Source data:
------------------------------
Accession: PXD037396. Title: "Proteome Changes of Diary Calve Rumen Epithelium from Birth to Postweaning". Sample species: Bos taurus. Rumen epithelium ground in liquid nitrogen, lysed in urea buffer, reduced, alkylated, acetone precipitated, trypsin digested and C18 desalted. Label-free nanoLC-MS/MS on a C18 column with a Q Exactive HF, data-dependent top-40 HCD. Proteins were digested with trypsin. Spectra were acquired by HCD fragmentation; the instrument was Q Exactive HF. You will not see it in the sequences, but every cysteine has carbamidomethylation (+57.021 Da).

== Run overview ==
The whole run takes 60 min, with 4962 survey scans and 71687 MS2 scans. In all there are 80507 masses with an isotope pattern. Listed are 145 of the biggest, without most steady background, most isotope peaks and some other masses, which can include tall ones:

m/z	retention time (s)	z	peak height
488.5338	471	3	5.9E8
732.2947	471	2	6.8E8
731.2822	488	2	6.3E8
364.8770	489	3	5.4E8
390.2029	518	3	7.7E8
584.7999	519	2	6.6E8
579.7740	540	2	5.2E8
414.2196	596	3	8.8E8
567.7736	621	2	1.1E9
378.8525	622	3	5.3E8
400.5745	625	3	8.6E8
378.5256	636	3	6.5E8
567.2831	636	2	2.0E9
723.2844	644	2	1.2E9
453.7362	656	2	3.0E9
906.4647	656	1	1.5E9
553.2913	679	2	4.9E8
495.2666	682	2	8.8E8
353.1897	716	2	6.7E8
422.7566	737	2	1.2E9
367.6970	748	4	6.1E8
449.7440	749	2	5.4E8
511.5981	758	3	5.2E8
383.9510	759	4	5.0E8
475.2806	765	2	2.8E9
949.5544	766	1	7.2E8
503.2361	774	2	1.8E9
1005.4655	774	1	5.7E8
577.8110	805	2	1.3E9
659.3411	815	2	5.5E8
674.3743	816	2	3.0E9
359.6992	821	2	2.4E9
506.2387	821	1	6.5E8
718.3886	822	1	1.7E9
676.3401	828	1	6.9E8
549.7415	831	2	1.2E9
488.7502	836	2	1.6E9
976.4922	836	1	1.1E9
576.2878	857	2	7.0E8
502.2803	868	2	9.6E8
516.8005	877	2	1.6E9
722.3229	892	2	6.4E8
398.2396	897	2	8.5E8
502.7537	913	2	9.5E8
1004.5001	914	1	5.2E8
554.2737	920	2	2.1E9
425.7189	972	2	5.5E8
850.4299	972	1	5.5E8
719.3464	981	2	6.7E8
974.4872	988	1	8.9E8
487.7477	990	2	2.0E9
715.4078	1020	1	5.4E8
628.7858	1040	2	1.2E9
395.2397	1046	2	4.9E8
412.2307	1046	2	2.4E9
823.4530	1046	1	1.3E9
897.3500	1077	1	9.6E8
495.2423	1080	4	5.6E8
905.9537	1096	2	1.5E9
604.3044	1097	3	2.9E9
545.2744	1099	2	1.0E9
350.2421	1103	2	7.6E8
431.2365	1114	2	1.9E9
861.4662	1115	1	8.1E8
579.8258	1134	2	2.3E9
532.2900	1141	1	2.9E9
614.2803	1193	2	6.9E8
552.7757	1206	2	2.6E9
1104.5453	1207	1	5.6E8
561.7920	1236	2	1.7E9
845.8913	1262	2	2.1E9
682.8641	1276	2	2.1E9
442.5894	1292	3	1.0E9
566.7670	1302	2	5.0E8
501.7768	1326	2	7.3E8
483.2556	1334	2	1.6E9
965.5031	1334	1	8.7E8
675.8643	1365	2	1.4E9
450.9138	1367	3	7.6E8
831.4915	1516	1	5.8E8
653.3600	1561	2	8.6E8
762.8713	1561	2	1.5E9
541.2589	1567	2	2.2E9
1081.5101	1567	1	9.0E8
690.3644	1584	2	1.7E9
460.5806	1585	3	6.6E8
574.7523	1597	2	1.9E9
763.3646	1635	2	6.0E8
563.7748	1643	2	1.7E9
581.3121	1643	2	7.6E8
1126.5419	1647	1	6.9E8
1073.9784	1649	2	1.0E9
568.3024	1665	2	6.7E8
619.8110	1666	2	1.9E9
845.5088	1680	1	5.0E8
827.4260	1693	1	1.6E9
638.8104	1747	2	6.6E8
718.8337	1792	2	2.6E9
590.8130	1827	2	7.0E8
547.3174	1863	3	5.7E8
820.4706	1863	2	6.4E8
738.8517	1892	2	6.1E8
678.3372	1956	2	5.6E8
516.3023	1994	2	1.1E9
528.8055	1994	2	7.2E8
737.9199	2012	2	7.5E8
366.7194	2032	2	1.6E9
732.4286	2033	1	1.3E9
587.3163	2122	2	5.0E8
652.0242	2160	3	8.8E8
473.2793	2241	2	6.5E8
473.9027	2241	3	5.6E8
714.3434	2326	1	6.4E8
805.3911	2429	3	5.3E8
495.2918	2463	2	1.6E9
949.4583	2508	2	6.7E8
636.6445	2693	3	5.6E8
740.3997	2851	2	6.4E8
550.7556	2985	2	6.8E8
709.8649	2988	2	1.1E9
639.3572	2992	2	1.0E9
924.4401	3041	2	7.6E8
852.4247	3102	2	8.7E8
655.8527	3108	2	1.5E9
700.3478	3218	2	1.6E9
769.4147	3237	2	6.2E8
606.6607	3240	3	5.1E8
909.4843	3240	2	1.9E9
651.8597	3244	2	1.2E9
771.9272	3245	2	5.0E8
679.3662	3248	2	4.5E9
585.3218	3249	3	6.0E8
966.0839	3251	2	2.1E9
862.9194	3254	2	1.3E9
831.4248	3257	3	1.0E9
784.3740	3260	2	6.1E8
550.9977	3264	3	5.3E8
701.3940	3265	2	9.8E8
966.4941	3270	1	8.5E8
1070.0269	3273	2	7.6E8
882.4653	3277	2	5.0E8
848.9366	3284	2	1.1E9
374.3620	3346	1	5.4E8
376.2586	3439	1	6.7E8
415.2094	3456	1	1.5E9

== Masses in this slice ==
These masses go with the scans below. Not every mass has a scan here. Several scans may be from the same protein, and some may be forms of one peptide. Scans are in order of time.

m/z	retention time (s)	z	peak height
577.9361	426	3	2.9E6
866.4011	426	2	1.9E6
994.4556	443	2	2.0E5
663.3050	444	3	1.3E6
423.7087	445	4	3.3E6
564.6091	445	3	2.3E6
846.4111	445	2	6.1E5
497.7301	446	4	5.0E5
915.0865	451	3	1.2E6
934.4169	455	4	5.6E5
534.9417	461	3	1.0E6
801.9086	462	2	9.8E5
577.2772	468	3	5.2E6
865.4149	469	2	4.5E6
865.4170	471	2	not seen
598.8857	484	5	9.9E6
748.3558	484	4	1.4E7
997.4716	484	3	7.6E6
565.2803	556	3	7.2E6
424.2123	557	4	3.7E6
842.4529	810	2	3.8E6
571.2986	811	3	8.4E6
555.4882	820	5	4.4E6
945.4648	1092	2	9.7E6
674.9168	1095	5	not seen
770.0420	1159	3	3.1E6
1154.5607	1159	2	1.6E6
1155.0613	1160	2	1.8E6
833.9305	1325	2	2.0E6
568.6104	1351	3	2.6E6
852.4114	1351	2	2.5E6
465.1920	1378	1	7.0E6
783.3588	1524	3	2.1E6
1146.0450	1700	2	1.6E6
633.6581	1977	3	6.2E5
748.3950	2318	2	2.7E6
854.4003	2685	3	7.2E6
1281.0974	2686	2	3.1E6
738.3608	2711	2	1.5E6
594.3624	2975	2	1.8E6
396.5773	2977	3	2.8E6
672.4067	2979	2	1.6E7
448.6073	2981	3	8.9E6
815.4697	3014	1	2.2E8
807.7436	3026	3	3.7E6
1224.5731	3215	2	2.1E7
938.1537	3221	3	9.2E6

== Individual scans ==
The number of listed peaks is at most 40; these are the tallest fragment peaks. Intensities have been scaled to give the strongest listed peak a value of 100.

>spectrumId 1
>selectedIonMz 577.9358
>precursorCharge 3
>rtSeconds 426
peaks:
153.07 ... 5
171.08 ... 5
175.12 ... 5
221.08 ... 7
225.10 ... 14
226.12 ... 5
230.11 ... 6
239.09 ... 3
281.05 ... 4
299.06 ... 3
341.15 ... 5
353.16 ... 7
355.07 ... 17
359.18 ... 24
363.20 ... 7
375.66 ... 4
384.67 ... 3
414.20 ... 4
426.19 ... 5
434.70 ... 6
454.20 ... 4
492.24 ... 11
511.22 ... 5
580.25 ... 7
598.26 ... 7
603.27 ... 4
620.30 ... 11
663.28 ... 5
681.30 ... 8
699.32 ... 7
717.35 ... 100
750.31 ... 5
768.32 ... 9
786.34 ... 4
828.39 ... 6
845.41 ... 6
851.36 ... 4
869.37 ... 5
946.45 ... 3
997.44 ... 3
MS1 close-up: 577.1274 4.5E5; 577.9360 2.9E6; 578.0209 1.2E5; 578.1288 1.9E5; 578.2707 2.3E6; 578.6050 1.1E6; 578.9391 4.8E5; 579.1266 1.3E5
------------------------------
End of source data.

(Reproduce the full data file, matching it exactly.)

Accession: PXD037396. Title: "Proteome Changes of Diary Calve Rumen Epithelium from Birth to Postweaning". Sample species: Bos taurus. Rumen epithelium ground in liquid nitrogen, lysed in urea buffer, reduced, alkylated, acetone precipitated, trypsin digested and C18 desalted. Label-free nanoLC-MS/MS on a C18 column with a Q Exactive HF, data-dependent top-40 HCD. Proteins were digested with trypsin. Spectra were acquired by HCD fragmentation; the instrument was Q Exactive HF. You will not see it in the sequences, but every cysteine has carbamidomethylation (+57.021 Da).

== Run overview ==
The whole run takes 60 min, with 4962 survey scans and 71687 MS2 scans. In all there are 80507 masses with an isotope pattern. Listed are 145 of the biggest, without most steady background, most isotope peaks and some other masses, which can include tall ones:

m/z	retention time (s)	z	peak height
488.5338	471	3	5.9E8
732.2947	471	2	6.8E8
731.2822	488	2	6.3E8
364.8770	489	3	5.4E8
390.2029	518	3	7.7E8
584.7999	519	2	6.6E8
579.7740	540	2	5.2E8
414.2196	596	3	8.8E8
567.7736	621	2	1.1E9
378.8525	622	3	5.3E8
400.5745	625	3	8.6E8
378.5256	636	3	6.5E8
567.2831	636	2	2.0E9
723.2844	644	2	1.2E9
453.7362	656	2	3.0E9
906.4647	656	1	1.5E9
553.2913	679	2	4.9E8
495.2666	682	2	8.8E8
353.1897	716	2	6.7E8
422.7566	737	2	1.2E9
367.6970	748	4	6.1E8
449.7440	749	2	5.4E8
511.5981	758	3	5.2E8
383.9510	759	4	5.0E8
475.2806	765	2	2.8E9
949.5544	766	1	7.2E8
503.2361	774	2	1.8E9
1005.4655	774	1	5.7E8
577.8110	805	2	1.3E9
659.3411	815	2	5.5E8
674.3743	816	2	3.0E9
359.6992	821	2	2.4E9
506.2387	821	1	6.5E8
718.3886	822	1	1.7E9
676.3401	828	1	6.9E8
549.7415	831	2	1.2E9
488.7502	836	2	1.6E9
976.4922	836	1	1.1E9
576.2878	857	2	7.0E8
502.2803	868	2	9.6E8
516.8005	877	2	1.6E9
722.3229	892	2	6.4E8
398.2396	897	2	8.5E8
502.7537	913	2	9.5E8
1004.5001	914	1	5.2E8
554.2737	920	2	2.1E9
425.7189	972	2	5.5E8
850.4299	972	1	5.5E8
719.3464	981	2	6.7E8
974.4872	988	1	8.9E8
487.7477	990	2	2.0E9
715.4078	1020	1	5.4E8
628.7858	1040	2	1.2E9
395.2397	1046	2	4.9E8
412.2307	1046	2	2.4E9
823.4530	1046	1	1.3E9
897.3500	1077	1	9.6E8
495.2423	1080	4	5.6E8
905.9537	1096	2	1.5E9
604.3044	1097	3	2.9E9
545.2744	1099	2	1.0E9
350.2421	1103	2	7.6E8
431.2365	1114	2	1.9E9
861.4662	1115	1	8.1E8
579.8258	1134	2	2.3E9
532.2900	1141	1	2.9E9
614.2803	1193	2	6.9E8
552.7757	1206	2	2.6E9
1104.5453	1207	1	5.6E8
561.7920	1236	2	1.7E9
845.8913	1262	2	2.1E9
682.8641	1276	2	2.1E9
442.5894	1292	3	1.0E9
566.7670	1302	2	5.0E8
501.7768	1326	2	7.3E8
483.2556	1334	2	1.6E9
965.5031	1334	1	8.7E8
675.8643	1365	2	1.4E9
450.9138	1367	3	7.6E8
831.4915	1516	1	5.8E8
653.3600	1561	2	8.6E8
762.8713	1561	2	1.5E9
541.2589	1567	2	2.2E9
1081.5101	1567	1	9.0E8
690.3644	1584	2	1.7E9
460.5806	1585	3	6.6E8
574.7523	1597	2	1.9E9
763.3646	1635	2	6.0E8
563.7748	1643	2	1.7E9
581.3121	1643	2	7.6E8
1126.5419	1647	1	6.9E8
1073.9784	1649	2	1.0E9
568.3024	1665	2	6.7E8
619.8110	1666	2	1.9E9
845.5088	1680	1	5.0E8
827.4260	1693	1	1.6E9
638.8104	1747	2	6.6E8
718.8337	1792	2	2.6E9
590.8130	1827	2	7.0E8
547.3174	1863	3	5.7E8
820.4706	1863	2	6.4E8
738.8517	1892	2	6.1E8
678.3372	1956	2	5.6E8
516.3023	1994	2	1.1E9
528.8055	1994	2	7.2E8
737.9199	2012	2	7.5E8
366.7194	2032	2	1.6E9
732.4286	2033	1	1.3E9
587.3163	2122	2	5.0E8
652.0242	2160	3	8.8E8
473.2793	2241	2	6.5E8
473.9027	2241	3	5.6E8
714.3434	2326	1	6.4E8
805.3911	2429	3	5.3E8
495.2918	2463	2	1.6E9
949.4583	2508	2	6.7E8
636.6445	2693	3	5.6E8
740.3997	2851	2	6.4E8
550.7556	2985	2	6.8E8
709.8649	2988	2	1.1E9
639.3572	2992	2	1.0E9
924.4401	3041	2	7.6E8
852.4247	3102	2	8.7E8
655.8527	3108	2	1.5E9
700.3478	3218	2	1.6E9
769.4147	3237	2	6.2E8
606.6607	3240	3	5.1E8
909.4843	3240	2	1.9E9
651.8597	3244	2	1.2E9
771.9272	3245	2	5.0E8
679.3662	3248	2	4.5E9
585.3218	3249	3	6.0E8
966.0839	3251	2	2.1E9
862.9194	3254	2	1.3E9
831.4248	3257	3	1.0E9
784.3740	3260	2	6.1E8
550.9977	3264	3	5.3E8
701.3940	3265	2	9.8E8
966.4941	3270	1	8.5E8
1070.0269	3273	2	7.6E8
882.4653	3277	2	5.0E8
848.9366	3284	2	1.1E9
374.3620	3346	1	5.4E8
376.2586	3439	1	6.7E8
415.2094	3456	1	1.5E9

== Masses in this slice ==
These masses go with the scans below. Not every mass has a scan here. Several scans may be from the same protein, and some may be forms of one peptide. Scans are in order of time.

m/z	retention time (s)	z	peak height
577.9361	426	3	2.9E6
866.4011	426	2	1.9E6
994.4556	443	2	2.0E5
663.3050	444	3	1.3E6
423.7087	445	4	3.3E6
564.6091	445	3	2.3E6
846.4111	445	2	6.1E5
497.7301	446	4	5.0E5
915.0865	451	3	1.2E6
934.4169	455	4	5.6E5
534.9417	461	3	1.0E6
801.9086	462	2	9.8E5
577.2772	468	3	5.2E6
865.4149	469	2	4.5E6
865.4170	471	2	not seen
598.8857	484	5	9.9E6
748.3558	484	4	1.4E7
997.4716	484	3	7.6E6
565.2803	556	3	7.2E6
424.2123	557	4	3.7E6
842.4529	810	2	3.8E6
571.2986	811	3	8.4E6
555.4882	820	5	4.4E6
945.4648	1092	2	9.7E6
674.9168	1095	5	not seen
770.0420	1159	3	3.1E6
1154.5607	1159	2	1.6E6
1155.0613	1160	2	1.8E6
833.9305	1325	2	2.0E6
568.6104	1351	3	2.6E6
852.4114	1351	2	2.5E6
465.1920	1378	1	7.0E6
783.3588	1524	3	2.1E6
1146.0450	1700	2	1.6E6
633.6581	1977	3	6.2E5
748.3950	2318	2	2.7E6
854.4003	2685	3	7.2E6
1281.0974	2686	2	3.1E6
738.3608	2711	2	1.5E6
594.3624	2975	2	1.8E6
396.5773	2977	3	2.8E6
672.4067	2979	2	1.6E7
448.6073	2981	3	8.9E6
815.4697	3014	1	2.2E8
807.7436	3026	3	3.7E6
1224.5731	3215	2	2.1E7
938.1537	3221	3	9.2E6

== Individual scans ==
The number of listed peaks is at most 40; these are the tallest fragment peaks. Intensities have been scaled to give the strongest listed peak a value of 100.

>spectrumId 1
>selectedIonMz 577.9358
>precursorCharge 3
>rtSeconds 426
peaks:
153.07 ... 5
171.08 ... 5
175.12 ... 5
221.08 ... 7
225.10 ... 14
226.12 ... 5
230.11 ... 6
239.09 ... 3
281.05 ... 4
299.06 ... 3
341.15 ... 5
353.16 ... 7
355.07 ... 17
359.18 ... 24
363.20 ... 7
375.66 ... 4
384.67 ... 3
414.20 ... 4
426.19 ... 5
434.70 ... 6
454.20 ... 4
492.24 ... 11
511.22 ... 5
580.25 ... 7
598.26 ... 7
603.27 ... 4
620.30 ... 11
663.28 ... 5
681.30 ... 8
699.32 ... 7
717.35 ... 100
750.31 ... 5
768.32 ... 9
786.34 ... 4
828.39 ... 6
845.41 ... 6
851.36 ... 4
869.37 ... 5
946.45 ... 3
997.44 ... 3
MS1 close-up: 577.1274 4.5E5; 577.9360 2.9E6; 578.0209 1.2E5; 578.1288 1.9E5; 578.2707 2.3E6; 578.6050 1.1E6; 578.9391 4.8E5; 579.1266 1.3E5